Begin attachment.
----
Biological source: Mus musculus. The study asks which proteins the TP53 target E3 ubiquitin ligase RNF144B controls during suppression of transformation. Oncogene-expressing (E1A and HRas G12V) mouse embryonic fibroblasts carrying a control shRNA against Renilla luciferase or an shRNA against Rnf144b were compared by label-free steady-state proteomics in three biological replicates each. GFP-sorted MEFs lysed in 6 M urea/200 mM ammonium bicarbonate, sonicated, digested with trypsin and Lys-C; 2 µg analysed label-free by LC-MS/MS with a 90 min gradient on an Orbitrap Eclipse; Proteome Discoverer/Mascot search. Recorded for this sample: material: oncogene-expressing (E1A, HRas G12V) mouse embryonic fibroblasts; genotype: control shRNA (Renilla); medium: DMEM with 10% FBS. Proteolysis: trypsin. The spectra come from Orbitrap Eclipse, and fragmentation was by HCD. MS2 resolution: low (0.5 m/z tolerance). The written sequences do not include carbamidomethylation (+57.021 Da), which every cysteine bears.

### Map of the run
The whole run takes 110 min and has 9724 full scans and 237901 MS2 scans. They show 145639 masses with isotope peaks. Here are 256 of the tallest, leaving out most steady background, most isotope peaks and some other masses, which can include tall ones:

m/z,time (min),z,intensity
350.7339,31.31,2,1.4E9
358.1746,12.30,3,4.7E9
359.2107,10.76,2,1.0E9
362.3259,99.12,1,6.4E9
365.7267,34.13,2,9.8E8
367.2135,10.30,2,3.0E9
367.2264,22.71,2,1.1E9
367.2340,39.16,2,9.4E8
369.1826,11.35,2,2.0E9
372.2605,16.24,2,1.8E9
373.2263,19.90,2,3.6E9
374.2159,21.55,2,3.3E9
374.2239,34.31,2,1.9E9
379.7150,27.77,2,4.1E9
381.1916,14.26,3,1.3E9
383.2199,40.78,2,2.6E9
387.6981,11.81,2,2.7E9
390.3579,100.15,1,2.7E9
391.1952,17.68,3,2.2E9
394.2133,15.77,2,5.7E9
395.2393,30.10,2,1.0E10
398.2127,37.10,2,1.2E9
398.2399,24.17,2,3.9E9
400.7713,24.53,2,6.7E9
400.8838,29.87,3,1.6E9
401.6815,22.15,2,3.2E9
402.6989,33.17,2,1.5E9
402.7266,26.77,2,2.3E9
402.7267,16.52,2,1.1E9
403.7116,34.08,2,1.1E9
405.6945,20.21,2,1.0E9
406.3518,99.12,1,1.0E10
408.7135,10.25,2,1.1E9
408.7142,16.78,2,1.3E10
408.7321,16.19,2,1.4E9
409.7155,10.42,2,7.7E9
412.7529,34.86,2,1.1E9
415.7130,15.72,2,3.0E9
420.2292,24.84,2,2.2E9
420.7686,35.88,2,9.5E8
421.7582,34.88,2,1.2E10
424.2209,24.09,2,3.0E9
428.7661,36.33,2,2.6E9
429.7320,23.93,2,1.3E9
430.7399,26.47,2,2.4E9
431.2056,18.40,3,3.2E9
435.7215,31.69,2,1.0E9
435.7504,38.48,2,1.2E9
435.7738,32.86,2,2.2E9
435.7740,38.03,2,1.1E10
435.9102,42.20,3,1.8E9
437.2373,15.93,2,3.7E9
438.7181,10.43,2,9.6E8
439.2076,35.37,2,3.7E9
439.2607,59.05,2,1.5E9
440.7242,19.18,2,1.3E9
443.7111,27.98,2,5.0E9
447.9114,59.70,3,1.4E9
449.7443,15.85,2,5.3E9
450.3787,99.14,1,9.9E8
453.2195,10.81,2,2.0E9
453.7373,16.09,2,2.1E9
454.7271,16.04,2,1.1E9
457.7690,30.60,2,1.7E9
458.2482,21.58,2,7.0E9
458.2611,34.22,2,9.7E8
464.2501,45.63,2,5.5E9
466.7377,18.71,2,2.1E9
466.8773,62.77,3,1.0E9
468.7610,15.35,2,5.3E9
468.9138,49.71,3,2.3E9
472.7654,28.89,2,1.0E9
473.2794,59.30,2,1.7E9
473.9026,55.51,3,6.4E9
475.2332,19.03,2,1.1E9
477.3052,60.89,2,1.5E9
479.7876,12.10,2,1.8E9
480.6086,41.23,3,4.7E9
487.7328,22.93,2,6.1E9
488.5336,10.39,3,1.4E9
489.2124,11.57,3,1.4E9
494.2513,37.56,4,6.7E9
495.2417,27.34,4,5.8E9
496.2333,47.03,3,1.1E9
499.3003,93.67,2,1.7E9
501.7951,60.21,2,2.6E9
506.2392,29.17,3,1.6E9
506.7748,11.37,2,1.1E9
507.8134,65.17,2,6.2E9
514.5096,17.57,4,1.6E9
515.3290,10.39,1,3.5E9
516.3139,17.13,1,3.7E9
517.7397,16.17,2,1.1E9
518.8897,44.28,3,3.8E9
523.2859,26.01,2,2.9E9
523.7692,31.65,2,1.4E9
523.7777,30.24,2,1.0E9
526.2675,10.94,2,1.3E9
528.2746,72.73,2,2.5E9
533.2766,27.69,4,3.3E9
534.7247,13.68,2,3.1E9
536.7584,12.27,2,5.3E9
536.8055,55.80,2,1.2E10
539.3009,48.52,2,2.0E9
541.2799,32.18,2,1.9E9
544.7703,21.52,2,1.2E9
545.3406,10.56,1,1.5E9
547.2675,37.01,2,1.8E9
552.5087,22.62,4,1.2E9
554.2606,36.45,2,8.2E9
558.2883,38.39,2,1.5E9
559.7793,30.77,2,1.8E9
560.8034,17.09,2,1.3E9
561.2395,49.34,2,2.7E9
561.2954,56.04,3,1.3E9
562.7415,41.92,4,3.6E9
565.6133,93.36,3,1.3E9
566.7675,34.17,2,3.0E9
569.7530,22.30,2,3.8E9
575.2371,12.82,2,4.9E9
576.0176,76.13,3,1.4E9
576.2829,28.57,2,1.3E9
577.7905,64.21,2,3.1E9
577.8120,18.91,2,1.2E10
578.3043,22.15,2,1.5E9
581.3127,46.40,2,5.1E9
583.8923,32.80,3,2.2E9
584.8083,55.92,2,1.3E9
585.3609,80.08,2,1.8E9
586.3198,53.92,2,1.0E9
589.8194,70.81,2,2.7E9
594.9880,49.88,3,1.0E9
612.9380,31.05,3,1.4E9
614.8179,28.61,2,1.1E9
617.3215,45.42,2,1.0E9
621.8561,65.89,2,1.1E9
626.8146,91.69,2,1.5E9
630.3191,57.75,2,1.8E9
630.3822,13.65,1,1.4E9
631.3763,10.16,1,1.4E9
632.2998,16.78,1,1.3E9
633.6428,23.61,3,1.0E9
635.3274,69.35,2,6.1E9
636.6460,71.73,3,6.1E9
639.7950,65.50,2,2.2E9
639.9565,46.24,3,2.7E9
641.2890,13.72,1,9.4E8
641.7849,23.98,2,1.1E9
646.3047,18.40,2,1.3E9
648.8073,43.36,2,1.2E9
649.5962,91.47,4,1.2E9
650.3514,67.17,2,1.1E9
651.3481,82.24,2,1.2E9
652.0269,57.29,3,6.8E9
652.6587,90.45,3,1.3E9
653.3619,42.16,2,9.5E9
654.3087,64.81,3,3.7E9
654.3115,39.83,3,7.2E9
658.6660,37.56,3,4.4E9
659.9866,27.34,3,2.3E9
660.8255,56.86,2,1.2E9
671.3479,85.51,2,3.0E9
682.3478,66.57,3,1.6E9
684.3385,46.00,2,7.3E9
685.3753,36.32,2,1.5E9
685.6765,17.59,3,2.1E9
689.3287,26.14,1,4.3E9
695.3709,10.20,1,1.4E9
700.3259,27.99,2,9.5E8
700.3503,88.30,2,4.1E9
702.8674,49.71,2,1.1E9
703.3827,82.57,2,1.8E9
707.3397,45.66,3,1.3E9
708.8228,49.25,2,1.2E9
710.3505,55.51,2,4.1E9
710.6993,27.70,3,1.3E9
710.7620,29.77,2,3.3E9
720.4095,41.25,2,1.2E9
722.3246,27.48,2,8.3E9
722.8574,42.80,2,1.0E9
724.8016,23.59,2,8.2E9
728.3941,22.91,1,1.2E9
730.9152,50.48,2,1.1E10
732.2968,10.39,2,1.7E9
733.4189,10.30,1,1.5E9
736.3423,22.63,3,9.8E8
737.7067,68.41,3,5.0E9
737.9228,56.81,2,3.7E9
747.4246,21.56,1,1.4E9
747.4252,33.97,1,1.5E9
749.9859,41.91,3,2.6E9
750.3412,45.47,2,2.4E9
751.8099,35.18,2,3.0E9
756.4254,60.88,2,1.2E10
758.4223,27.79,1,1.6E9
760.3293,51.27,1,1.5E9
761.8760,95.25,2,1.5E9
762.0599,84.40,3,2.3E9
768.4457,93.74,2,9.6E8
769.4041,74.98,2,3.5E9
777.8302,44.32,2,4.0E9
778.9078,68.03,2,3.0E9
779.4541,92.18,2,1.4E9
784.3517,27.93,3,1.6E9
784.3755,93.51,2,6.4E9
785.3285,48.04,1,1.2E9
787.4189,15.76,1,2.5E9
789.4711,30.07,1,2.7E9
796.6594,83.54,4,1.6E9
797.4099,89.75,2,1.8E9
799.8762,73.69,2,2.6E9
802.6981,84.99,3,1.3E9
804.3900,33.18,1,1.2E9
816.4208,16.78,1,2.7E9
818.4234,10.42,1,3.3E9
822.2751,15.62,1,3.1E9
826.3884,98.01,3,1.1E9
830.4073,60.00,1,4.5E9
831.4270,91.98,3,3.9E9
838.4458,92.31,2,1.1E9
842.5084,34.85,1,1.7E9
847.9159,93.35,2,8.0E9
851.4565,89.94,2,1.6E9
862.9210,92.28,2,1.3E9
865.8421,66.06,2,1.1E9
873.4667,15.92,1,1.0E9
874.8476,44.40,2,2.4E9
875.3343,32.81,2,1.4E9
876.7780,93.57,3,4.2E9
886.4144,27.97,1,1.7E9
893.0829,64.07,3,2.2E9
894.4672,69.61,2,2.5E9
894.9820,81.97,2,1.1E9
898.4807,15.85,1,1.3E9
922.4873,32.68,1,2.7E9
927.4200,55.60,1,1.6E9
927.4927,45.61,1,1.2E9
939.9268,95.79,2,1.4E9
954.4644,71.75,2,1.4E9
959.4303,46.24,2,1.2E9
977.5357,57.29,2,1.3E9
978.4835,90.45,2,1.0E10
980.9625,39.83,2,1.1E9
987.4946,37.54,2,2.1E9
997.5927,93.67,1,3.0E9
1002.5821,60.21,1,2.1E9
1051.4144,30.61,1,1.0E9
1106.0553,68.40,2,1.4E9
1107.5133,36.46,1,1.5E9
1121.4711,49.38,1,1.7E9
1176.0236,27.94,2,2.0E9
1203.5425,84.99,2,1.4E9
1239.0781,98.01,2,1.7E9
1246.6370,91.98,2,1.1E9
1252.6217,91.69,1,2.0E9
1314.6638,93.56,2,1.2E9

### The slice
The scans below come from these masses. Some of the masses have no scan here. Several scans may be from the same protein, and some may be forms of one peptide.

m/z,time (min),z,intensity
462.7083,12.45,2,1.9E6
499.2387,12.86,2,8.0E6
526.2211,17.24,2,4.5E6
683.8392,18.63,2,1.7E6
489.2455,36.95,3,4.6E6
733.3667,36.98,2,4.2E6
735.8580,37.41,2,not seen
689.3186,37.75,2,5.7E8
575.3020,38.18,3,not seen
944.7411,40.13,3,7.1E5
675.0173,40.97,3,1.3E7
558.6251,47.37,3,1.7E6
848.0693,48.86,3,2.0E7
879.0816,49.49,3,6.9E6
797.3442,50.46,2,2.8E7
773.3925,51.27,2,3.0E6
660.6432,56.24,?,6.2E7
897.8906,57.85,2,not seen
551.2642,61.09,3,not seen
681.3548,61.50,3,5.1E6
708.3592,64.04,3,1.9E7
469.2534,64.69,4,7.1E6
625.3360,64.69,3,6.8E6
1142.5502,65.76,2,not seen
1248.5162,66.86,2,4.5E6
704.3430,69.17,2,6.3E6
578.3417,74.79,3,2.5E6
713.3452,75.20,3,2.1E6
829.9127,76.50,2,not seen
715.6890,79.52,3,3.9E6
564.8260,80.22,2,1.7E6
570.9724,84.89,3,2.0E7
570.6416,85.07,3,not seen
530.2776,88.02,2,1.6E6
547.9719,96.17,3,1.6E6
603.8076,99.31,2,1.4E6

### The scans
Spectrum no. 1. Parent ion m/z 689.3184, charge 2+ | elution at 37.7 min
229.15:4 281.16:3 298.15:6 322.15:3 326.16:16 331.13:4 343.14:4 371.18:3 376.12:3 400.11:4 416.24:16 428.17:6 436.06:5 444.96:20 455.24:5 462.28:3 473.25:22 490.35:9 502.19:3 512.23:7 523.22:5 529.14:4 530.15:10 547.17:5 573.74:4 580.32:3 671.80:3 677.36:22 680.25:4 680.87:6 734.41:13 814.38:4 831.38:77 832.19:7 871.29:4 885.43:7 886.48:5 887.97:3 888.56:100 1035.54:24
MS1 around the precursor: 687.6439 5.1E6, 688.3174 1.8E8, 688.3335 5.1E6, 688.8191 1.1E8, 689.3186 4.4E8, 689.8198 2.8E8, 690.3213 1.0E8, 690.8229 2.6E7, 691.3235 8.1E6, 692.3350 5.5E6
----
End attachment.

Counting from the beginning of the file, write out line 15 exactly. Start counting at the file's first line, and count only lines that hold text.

373.2263,19.90,2,3.6E9